"NOT TRUE, since you would have sized the SGA to a size that makes it so that the reads that were in the file system cache would be in the SGA already"

But you can't necessarily do that. Given that in sizing your SGA, you must allow for variable PGA and anything else that MAY require memory, there has to be a percentage unused as the load fluctuates. Surely, without ASM, there is a chance that the free memory can be put to good use as file system cache.

In your explanations above, you have always compared (non-ASM with small SGA) vs (ASM with large SGA). Thats not fair! I would argue that performance with ASM will be <= performance without ASM given the same size SGA.

- Especially for full-table scans, placed at the LRU end of the buffer cache. These will be quickly aged out of the SGA, but may hang around in that free memory used by the file system cache, if not using ASM.

Thanks,
Mike Barratt
Tom Kyte

Followup  

September 15, 2010 - 7:21 am UTC

... I would argue that performance with
ASM will be <= performance without ASM given the same size SGA.
...

and I will argue that the performance with ASM (or just raw if you want) will be > performance without ASM given the right size SGA.


Getting a million blocks out of a file system cache for a full scan (looking for them a million times - finding some, not finding others - and remember - they have an LRU too, if the table is truly large enough to care about, it would have aged out as well) is slow - one of the reasons parallel query typically *FLUSHES THE BUFFER CACHE* in hopes of just doing multi-block IO's against the file system without a cache (since the cache actually gets quite in the way in some cases)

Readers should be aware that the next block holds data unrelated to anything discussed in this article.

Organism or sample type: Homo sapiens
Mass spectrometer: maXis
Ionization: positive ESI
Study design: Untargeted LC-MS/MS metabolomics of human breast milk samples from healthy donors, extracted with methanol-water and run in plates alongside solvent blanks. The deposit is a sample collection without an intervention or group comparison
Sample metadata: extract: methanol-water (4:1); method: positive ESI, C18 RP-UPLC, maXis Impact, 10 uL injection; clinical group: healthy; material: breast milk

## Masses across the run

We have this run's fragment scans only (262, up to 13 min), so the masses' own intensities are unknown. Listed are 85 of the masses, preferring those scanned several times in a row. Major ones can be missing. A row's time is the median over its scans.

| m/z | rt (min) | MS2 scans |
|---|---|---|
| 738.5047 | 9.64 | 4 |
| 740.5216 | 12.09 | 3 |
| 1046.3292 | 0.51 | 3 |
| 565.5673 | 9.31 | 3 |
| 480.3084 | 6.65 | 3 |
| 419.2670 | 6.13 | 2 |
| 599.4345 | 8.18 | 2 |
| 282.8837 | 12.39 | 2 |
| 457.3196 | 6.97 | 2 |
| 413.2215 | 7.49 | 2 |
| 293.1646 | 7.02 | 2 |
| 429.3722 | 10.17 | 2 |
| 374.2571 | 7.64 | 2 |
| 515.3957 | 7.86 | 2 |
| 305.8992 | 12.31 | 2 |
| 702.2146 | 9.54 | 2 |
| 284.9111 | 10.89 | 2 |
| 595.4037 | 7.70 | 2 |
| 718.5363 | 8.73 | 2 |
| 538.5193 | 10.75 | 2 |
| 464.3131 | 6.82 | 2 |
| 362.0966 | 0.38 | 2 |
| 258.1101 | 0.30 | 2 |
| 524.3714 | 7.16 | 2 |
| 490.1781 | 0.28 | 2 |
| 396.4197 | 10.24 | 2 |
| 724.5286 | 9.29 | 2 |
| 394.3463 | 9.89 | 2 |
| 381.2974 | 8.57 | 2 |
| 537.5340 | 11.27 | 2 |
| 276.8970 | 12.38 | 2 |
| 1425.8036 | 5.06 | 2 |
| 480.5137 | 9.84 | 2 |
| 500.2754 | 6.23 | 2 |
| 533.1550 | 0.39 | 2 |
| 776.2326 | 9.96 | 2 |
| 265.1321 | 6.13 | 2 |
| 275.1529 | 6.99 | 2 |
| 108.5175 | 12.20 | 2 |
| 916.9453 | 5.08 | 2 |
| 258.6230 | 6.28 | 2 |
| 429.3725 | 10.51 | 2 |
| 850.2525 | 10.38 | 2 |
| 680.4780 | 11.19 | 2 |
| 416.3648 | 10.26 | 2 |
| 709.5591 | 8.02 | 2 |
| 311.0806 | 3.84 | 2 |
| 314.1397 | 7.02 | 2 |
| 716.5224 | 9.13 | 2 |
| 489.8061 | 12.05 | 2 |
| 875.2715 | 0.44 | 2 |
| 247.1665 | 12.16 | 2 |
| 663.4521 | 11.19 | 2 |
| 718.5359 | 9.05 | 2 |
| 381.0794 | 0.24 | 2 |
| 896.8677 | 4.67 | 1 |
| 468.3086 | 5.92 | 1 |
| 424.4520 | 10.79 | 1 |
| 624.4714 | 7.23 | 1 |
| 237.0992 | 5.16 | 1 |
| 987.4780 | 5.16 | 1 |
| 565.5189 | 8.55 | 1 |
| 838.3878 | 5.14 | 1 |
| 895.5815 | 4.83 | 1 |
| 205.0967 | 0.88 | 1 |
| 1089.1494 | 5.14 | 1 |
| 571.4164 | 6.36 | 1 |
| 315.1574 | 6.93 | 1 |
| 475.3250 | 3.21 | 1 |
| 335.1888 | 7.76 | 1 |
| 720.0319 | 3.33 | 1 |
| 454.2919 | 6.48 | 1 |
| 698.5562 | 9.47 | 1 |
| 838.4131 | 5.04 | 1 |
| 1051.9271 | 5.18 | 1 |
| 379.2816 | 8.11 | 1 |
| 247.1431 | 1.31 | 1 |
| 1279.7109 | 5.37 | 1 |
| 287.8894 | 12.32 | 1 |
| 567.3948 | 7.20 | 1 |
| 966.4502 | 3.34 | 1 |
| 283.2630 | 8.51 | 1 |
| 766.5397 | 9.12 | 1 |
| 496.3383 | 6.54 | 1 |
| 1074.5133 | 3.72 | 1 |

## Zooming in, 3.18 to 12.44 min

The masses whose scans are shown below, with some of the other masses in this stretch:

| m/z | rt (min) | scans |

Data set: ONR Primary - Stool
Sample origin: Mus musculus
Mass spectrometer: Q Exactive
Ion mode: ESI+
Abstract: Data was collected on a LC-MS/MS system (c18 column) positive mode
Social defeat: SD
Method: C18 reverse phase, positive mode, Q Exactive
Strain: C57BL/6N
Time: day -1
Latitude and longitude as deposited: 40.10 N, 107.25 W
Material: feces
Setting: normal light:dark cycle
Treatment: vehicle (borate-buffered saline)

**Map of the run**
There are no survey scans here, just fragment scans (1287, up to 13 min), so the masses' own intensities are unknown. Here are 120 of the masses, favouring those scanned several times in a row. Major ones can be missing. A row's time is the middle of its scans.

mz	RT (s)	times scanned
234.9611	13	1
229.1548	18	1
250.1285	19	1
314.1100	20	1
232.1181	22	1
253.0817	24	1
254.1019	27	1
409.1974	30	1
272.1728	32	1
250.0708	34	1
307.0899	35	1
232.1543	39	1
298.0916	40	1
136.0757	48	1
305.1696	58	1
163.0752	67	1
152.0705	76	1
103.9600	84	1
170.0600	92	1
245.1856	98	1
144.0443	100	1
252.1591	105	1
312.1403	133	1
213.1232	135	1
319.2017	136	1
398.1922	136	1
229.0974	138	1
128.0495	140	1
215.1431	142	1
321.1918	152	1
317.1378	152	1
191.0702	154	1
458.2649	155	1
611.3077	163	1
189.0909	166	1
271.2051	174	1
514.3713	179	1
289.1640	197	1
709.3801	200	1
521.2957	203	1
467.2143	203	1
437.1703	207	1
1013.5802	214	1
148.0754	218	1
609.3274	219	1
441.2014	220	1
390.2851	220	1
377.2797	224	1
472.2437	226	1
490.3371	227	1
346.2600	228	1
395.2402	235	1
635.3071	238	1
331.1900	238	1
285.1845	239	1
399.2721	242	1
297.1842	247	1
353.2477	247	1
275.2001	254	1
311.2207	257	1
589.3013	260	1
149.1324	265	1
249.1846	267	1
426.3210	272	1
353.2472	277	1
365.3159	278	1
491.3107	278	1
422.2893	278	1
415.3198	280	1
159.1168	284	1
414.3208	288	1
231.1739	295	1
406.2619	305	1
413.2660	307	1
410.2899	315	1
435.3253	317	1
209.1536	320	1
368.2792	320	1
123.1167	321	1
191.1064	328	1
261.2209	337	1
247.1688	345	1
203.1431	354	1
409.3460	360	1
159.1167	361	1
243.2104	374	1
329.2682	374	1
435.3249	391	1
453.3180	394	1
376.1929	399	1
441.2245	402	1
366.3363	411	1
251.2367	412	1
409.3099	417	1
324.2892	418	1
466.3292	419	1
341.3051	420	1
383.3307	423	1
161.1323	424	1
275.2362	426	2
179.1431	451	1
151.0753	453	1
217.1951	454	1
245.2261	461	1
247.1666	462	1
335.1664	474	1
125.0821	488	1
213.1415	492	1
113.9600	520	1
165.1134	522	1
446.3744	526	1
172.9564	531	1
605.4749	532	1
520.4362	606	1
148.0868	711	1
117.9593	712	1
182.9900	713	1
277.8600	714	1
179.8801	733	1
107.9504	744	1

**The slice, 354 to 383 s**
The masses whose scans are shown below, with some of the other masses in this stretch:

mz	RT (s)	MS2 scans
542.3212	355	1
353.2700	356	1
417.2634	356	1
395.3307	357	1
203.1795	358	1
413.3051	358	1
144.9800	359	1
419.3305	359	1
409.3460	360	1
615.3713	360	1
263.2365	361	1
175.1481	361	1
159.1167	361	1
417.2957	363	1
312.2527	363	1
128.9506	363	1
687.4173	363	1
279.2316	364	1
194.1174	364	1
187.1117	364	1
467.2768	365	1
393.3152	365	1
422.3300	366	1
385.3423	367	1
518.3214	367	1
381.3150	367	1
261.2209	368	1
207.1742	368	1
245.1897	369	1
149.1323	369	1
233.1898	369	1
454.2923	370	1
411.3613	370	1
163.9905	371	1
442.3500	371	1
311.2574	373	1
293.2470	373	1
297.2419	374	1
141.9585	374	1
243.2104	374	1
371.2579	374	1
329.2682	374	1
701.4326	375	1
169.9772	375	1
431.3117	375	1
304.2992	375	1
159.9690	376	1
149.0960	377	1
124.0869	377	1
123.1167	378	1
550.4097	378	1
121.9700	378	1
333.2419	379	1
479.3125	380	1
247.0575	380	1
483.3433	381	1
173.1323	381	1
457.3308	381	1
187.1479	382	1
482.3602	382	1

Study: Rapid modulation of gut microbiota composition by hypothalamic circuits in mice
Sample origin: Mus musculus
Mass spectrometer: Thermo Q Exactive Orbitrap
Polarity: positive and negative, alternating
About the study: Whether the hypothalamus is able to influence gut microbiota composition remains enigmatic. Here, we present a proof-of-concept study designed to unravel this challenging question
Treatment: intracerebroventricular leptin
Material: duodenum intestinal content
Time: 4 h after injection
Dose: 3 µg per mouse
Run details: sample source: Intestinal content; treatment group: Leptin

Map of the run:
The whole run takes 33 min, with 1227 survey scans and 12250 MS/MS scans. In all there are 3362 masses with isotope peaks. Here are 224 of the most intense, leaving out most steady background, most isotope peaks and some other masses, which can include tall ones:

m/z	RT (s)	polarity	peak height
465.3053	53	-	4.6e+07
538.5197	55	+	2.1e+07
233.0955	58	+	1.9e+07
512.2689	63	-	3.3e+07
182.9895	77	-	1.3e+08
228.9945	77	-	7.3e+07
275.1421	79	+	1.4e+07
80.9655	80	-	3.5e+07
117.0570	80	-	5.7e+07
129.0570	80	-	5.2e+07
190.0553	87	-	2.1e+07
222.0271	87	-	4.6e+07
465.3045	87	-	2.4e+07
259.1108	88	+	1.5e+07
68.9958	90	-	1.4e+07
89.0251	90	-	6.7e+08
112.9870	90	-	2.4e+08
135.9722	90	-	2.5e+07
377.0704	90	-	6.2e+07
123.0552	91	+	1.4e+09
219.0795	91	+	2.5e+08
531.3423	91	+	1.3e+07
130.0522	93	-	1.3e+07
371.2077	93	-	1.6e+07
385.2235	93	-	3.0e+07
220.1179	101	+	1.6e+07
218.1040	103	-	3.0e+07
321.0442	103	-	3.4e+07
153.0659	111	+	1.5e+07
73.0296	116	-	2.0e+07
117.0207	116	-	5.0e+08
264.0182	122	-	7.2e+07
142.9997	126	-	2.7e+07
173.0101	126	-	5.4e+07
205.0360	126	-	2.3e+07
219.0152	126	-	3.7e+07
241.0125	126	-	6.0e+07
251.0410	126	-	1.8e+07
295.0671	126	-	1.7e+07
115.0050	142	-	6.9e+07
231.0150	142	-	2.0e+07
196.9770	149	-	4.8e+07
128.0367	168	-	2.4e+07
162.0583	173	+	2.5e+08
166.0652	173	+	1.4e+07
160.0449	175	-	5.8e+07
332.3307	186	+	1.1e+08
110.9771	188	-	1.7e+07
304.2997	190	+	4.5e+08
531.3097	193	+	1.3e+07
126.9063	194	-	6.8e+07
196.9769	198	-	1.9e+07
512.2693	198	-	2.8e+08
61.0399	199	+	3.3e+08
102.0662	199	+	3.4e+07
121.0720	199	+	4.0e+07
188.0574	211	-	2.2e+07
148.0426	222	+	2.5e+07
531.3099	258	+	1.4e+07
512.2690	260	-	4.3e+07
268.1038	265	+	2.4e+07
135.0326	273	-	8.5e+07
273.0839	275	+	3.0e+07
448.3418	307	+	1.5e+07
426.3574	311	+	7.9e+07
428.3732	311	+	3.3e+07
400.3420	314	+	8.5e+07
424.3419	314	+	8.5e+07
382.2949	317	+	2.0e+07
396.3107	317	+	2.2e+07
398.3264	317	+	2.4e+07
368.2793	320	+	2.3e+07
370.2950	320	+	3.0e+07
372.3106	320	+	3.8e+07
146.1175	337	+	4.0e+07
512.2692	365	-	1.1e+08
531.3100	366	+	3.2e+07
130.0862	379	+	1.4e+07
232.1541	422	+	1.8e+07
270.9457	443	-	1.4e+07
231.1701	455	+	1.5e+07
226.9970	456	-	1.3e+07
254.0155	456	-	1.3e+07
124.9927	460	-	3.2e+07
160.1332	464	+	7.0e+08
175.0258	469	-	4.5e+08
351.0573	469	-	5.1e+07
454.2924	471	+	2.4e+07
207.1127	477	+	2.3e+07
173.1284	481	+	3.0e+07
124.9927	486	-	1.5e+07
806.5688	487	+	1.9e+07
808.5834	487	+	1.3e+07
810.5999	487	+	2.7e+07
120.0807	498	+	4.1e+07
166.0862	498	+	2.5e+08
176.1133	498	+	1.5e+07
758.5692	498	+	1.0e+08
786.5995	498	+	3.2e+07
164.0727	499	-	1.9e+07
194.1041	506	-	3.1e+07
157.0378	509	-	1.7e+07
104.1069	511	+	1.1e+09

ASM vs UFS/ZFS + DIRECT IO

November 07, 2010 - 11:24 am UTC

Reviewer: lalu

Hi Tom,

We are planning for a new database.OS is to be solaris 10 with oracle 10g/11g.

For the database file system which will be a better option from performance point of view:
1:ASM
2:UFS/ZFS with raid 10 with direct IO enabled.

Can we get same performance using UFS with direct IO compared to ASM?

Thanks.
Tom Kyte

Followup  

November 08, 2010 - 8:12 am UTC

asm will be just like using raw partitions - without the "messiness" of raw partitions.

If I had the opportunity to pick - I would be looking at ASM overall - allows me to go clustered if and when I want, allows the DBA to control the storage - not the SA (some view this as a con, I view it as a pro).

ASM diskgroup

December 13, 2010 - 6:23 pm UTC

Reviewer: Reader

SAN admin will be allocating disk space from EMC Symmetric.
Is it advisable to create a asm disk group (external redundancy) with ONE lun of size 2TB or with 20 one hundred GB LUNs? Which one would you recommend? Thanks.
Tom Kyte

Followup  

December 14, 2010 - 7:17 am UTC

since they are all logical devices and not really devices and you have no control over the layout/mapping - it doesn't really matter. probably a few big luns would be the most manageable.

buffer cache vs filesystem cache

January 13, 2011 - 5:03 am UTC

Reviewer: A reader from FRANCE